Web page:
“A lot of the leaders of the South Sudanese community in Winnipeg were there, and everybody had their piece on what, unanimously we knew, what was done, which was not right,” she says.

“(We) condemned the actions of the police of using deadly force on someone that’s been struggling with mental health issues and has a language barrier and just being in this country trying to adjust, and on top of it, the whole scenario about the call being an attempted break-and-enter with a hammer,”
she says.

Deng organized a GoFundMe to pay for the travel costs of Madut’s family in attending his funeral and to raise funds for Madut’s family to seek justice for the killing and an apology for the police’s slanderous characterization of Madut in the press release.

She says the community has received support and solidarity from several Indigenous leaders, Black Space Winnipeg and a local lawyer.

She says she hopes to see solidarity from more marginalized communities in the city, and that white Winnipeggers need to use their privilege to help marginalized people and to provide financial and emotional support to grieving communities if they are able.

Deng says people need to understand that the victims of police brutality often are not criminals and that racial profiling by the police has a profound effect on marginalized people’s ability to
feel safe.

“That’s something people need to be sensitive to and be aware of, and know that we’re not making a big deal out of nothing,” she says.

Both Deng, and John Williams, who runs the Facebook group “enough is enough from police brutality here in Winnipeg against indigenous” (enough is enough) say that while marginalized, especially racialized people, in Winnipeg are very aware of the police department’s problem with unaddressed lethal brutality, privileged and white people and mainstream media groups have failed to grasp the extent of the issue.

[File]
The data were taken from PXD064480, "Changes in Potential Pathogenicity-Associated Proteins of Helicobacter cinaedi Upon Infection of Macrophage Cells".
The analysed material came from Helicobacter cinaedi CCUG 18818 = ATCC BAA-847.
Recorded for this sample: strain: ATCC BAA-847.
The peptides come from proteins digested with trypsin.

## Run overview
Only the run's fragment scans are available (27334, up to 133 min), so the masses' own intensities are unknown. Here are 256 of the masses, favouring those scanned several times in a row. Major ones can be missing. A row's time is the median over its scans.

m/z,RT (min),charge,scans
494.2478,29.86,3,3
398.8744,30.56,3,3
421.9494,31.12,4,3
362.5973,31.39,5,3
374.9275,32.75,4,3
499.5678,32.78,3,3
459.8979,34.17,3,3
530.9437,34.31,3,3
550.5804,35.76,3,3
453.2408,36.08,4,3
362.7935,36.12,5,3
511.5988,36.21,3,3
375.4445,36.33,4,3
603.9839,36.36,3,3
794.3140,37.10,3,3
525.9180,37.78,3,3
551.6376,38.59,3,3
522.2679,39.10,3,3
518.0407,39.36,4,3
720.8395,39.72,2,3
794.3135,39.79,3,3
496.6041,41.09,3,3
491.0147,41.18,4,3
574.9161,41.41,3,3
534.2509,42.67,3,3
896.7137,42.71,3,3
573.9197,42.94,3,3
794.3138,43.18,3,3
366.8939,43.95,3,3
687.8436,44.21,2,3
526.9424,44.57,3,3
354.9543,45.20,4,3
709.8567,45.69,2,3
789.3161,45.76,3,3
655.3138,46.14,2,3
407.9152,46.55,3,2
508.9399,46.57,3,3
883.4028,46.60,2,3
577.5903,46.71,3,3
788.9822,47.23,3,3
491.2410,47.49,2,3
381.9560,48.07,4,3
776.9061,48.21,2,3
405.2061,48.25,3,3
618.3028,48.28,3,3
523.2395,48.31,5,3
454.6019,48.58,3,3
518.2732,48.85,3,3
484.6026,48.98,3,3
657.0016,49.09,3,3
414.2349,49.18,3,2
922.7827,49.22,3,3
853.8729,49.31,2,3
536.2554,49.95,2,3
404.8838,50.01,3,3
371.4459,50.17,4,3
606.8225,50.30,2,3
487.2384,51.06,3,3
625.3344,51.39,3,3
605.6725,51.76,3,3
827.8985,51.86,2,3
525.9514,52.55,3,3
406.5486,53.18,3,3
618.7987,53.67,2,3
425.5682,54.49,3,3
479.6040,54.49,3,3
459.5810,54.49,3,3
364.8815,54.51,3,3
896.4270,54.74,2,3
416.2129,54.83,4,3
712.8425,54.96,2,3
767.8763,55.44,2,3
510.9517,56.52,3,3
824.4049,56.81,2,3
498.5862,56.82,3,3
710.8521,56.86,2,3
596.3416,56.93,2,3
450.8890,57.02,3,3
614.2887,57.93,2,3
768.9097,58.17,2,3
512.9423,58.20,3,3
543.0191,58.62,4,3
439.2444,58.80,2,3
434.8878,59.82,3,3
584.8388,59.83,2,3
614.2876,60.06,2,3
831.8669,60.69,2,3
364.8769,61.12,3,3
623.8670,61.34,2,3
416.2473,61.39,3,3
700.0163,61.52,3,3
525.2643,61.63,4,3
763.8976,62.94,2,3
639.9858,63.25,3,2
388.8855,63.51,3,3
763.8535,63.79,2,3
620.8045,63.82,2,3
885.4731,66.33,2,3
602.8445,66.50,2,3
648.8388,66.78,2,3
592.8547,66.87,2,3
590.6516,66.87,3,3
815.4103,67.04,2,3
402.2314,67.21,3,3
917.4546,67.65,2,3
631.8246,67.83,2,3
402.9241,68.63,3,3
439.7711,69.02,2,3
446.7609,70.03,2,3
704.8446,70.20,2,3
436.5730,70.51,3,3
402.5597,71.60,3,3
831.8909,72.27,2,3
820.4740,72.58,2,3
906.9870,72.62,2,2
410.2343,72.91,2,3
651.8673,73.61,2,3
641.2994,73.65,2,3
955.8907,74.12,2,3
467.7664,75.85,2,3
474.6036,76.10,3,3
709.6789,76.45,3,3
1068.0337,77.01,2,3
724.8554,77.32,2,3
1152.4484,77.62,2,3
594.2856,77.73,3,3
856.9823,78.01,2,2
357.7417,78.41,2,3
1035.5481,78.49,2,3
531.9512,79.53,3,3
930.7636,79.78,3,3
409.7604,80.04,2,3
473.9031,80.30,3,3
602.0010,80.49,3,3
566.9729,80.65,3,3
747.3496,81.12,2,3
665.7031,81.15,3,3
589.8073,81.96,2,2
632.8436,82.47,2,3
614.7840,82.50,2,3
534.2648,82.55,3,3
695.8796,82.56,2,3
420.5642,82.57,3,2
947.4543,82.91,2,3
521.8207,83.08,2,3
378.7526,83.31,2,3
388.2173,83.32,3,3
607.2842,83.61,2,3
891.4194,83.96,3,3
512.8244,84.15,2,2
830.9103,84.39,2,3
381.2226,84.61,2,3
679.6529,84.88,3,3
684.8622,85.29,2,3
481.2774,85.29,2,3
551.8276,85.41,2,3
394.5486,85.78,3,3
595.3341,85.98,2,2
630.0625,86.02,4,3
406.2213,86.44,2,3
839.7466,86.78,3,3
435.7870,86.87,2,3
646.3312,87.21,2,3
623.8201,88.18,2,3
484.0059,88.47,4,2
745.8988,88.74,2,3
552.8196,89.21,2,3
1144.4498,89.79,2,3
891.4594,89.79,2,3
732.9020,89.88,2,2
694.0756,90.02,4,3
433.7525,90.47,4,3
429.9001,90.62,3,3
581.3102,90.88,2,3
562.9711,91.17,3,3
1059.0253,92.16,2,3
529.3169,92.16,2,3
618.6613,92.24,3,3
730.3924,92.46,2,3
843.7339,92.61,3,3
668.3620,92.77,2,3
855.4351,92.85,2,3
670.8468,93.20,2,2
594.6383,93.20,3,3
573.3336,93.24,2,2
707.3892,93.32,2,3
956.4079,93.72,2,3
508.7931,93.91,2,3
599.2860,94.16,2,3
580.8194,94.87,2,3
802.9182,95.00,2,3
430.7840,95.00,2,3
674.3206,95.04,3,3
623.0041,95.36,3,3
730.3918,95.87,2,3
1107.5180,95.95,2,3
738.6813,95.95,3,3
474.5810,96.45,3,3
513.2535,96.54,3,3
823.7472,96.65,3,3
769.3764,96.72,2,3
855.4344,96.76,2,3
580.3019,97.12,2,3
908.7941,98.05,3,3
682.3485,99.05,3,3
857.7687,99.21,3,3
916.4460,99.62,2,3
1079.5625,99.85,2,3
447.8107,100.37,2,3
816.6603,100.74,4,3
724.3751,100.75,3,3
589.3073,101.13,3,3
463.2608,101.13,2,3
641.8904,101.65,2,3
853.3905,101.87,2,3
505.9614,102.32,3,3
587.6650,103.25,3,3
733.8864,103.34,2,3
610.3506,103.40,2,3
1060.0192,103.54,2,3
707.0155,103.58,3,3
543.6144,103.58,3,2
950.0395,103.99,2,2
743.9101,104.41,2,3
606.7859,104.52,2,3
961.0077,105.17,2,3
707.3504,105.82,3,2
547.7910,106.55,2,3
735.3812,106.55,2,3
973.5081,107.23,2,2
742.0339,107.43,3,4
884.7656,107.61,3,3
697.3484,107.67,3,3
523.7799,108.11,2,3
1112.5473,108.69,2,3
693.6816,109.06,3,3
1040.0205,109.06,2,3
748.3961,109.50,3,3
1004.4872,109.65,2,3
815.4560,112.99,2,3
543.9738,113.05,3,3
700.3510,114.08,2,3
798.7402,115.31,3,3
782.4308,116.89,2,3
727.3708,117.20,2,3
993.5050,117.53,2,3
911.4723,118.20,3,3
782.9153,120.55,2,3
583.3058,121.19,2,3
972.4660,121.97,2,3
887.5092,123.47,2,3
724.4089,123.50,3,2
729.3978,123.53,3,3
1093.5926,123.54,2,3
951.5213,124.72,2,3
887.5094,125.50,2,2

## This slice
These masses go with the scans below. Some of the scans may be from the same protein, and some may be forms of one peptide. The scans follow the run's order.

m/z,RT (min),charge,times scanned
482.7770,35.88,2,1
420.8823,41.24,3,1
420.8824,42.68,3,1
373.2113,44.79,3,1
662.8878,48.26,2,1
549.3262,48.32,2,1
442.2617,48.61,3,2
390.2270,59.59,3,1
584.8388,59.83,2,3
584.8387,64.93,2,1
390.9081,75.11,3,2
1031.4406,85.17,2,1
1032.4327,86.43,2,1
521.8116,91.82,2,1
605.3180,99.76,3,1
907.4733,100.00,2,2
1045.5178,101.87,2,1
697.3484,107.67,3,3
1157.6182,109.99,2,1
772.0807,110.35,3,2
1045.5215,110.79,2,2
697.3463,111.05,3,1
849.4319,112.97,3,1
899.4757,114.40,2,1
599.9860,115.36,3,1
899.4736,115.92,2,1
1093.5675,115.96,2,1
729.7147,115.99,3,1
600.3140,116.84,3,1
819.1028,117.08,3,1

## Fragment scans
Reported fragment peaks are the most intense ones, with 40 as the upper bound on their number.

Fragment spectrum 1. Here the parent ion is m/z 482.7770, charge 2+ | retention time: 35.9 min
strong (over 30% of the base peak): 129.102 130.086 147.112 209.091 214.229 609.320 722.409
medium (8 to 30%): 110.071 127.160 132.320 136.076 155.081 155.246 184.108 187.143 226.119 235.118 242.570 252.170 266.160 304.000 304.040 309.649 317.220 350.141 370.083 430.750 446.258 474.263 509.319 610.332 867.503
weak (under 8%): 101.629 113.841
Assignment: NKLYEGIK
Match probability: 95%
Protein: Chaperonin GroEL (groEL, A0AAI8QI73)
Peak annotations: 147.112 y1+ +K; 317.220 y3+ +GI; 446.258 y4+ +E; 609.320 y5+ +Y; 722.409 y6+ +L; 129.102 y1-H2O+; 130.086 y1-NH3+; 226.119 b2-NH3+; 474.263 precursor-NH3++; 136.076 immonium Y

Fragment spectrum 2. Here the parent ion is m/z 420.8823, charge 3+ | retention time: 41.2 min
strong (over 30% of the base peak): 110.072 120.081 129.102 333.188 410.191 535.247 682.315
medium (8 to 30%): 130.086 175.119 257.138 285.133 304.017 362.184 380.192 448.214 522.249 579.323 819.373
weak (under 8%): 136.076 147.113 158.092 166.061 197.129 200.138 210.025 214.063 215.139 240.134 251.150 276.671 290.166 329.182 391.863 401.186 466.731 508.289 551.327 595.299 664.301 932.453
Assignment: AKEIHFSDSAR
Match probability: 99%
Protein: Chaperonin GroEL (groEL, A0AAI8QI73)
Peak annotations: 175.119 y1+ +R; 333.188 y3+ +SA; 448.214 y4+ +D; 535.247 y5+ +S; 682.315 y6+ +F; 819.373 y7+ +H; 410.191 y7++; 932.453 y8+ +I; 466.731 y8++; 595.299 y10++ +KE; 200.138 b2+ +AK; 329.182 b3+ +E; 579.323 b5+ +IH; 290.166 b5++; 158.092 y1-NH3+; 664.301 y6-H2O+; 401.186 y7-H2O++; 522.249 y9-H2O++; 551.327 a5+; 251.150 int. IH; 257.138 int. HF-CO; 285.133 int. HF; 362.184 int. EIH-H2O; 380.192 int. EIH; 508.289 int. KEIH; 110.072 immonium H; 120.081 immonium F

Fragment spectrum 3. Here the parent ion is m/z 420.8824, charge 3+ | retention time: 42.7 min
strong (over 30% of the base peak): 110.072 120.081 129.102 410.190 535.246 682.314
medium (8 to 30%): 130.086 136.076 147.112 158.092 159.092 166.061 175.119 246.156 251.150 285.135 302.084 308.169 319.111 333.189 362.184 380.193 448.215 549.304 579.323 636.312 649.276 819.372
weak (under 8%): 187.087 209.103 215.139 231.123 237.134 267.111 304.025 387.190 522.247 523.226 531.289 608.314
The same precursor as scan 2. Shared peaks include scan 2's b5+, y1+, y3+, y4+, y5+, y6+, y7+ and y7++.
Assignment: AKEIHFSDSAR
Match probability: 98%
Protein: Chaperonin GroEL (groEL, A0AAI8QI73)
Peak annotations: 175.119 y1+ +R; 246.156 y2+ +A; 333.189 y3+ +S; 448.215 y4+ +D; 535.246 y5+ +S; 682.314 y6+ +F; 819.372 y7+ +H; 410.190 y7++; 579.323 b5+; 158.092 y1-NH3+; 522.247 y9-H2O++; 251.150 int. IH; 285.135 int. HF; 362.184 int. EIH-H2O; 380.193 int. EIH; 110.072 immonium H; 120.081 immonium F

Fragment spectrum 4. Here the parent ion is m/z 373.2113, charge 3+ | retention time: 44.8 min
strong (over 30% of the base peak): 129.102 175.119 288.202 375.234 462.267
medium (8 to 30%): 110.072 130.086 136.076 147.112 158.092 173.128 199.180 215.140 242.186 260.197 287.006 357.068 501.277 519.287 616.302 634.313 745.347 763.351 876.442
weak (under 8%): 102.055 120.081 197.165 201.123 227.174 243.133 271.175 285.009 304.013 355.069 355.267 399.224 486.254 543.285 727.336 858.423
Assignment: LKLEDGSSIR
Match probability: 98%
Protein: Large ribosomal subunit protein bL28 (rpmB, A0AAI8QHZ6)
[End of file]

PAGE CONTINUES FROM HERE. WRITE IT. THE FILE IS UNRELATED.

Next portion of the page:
Williams, who is white, says that while “enough is enough” says that while “there are really good hearts in Winnipeg,” in his experience, “you gotta do things on your own. That’s how people treat you.”

Williams’ son, Chad Williams, who is Indigenous, was killed by police on Jan. 11, 2019.

He says the police misrepresented the circumstances of Chad’s death and mischaracterized Chad as a criminal when he was actually co-operative and fully aware of his rights.

“We were all there when this happened,” Williams says.

Williams says the local Indigenous community has been supportive of his family in this tragedy, but that white people have failed to provide support in the same way.

“People do not understand what it is to be below the poverty line,” he says.   

Williams also says he has witnessed contempt and ridicule from police at past rallies.

He says that “enough is enough” is a group where people “calm each other down,” so that they can focus their energy on organizing against police violence.

He says they plan to hold a rally when the weather warms up.

“We have plans to go down to the police centre and shake that building” and confront Manitoba’s justice minister, he says.

Published in Volume 73, Number 22 of The Uniter (March 21, 2019)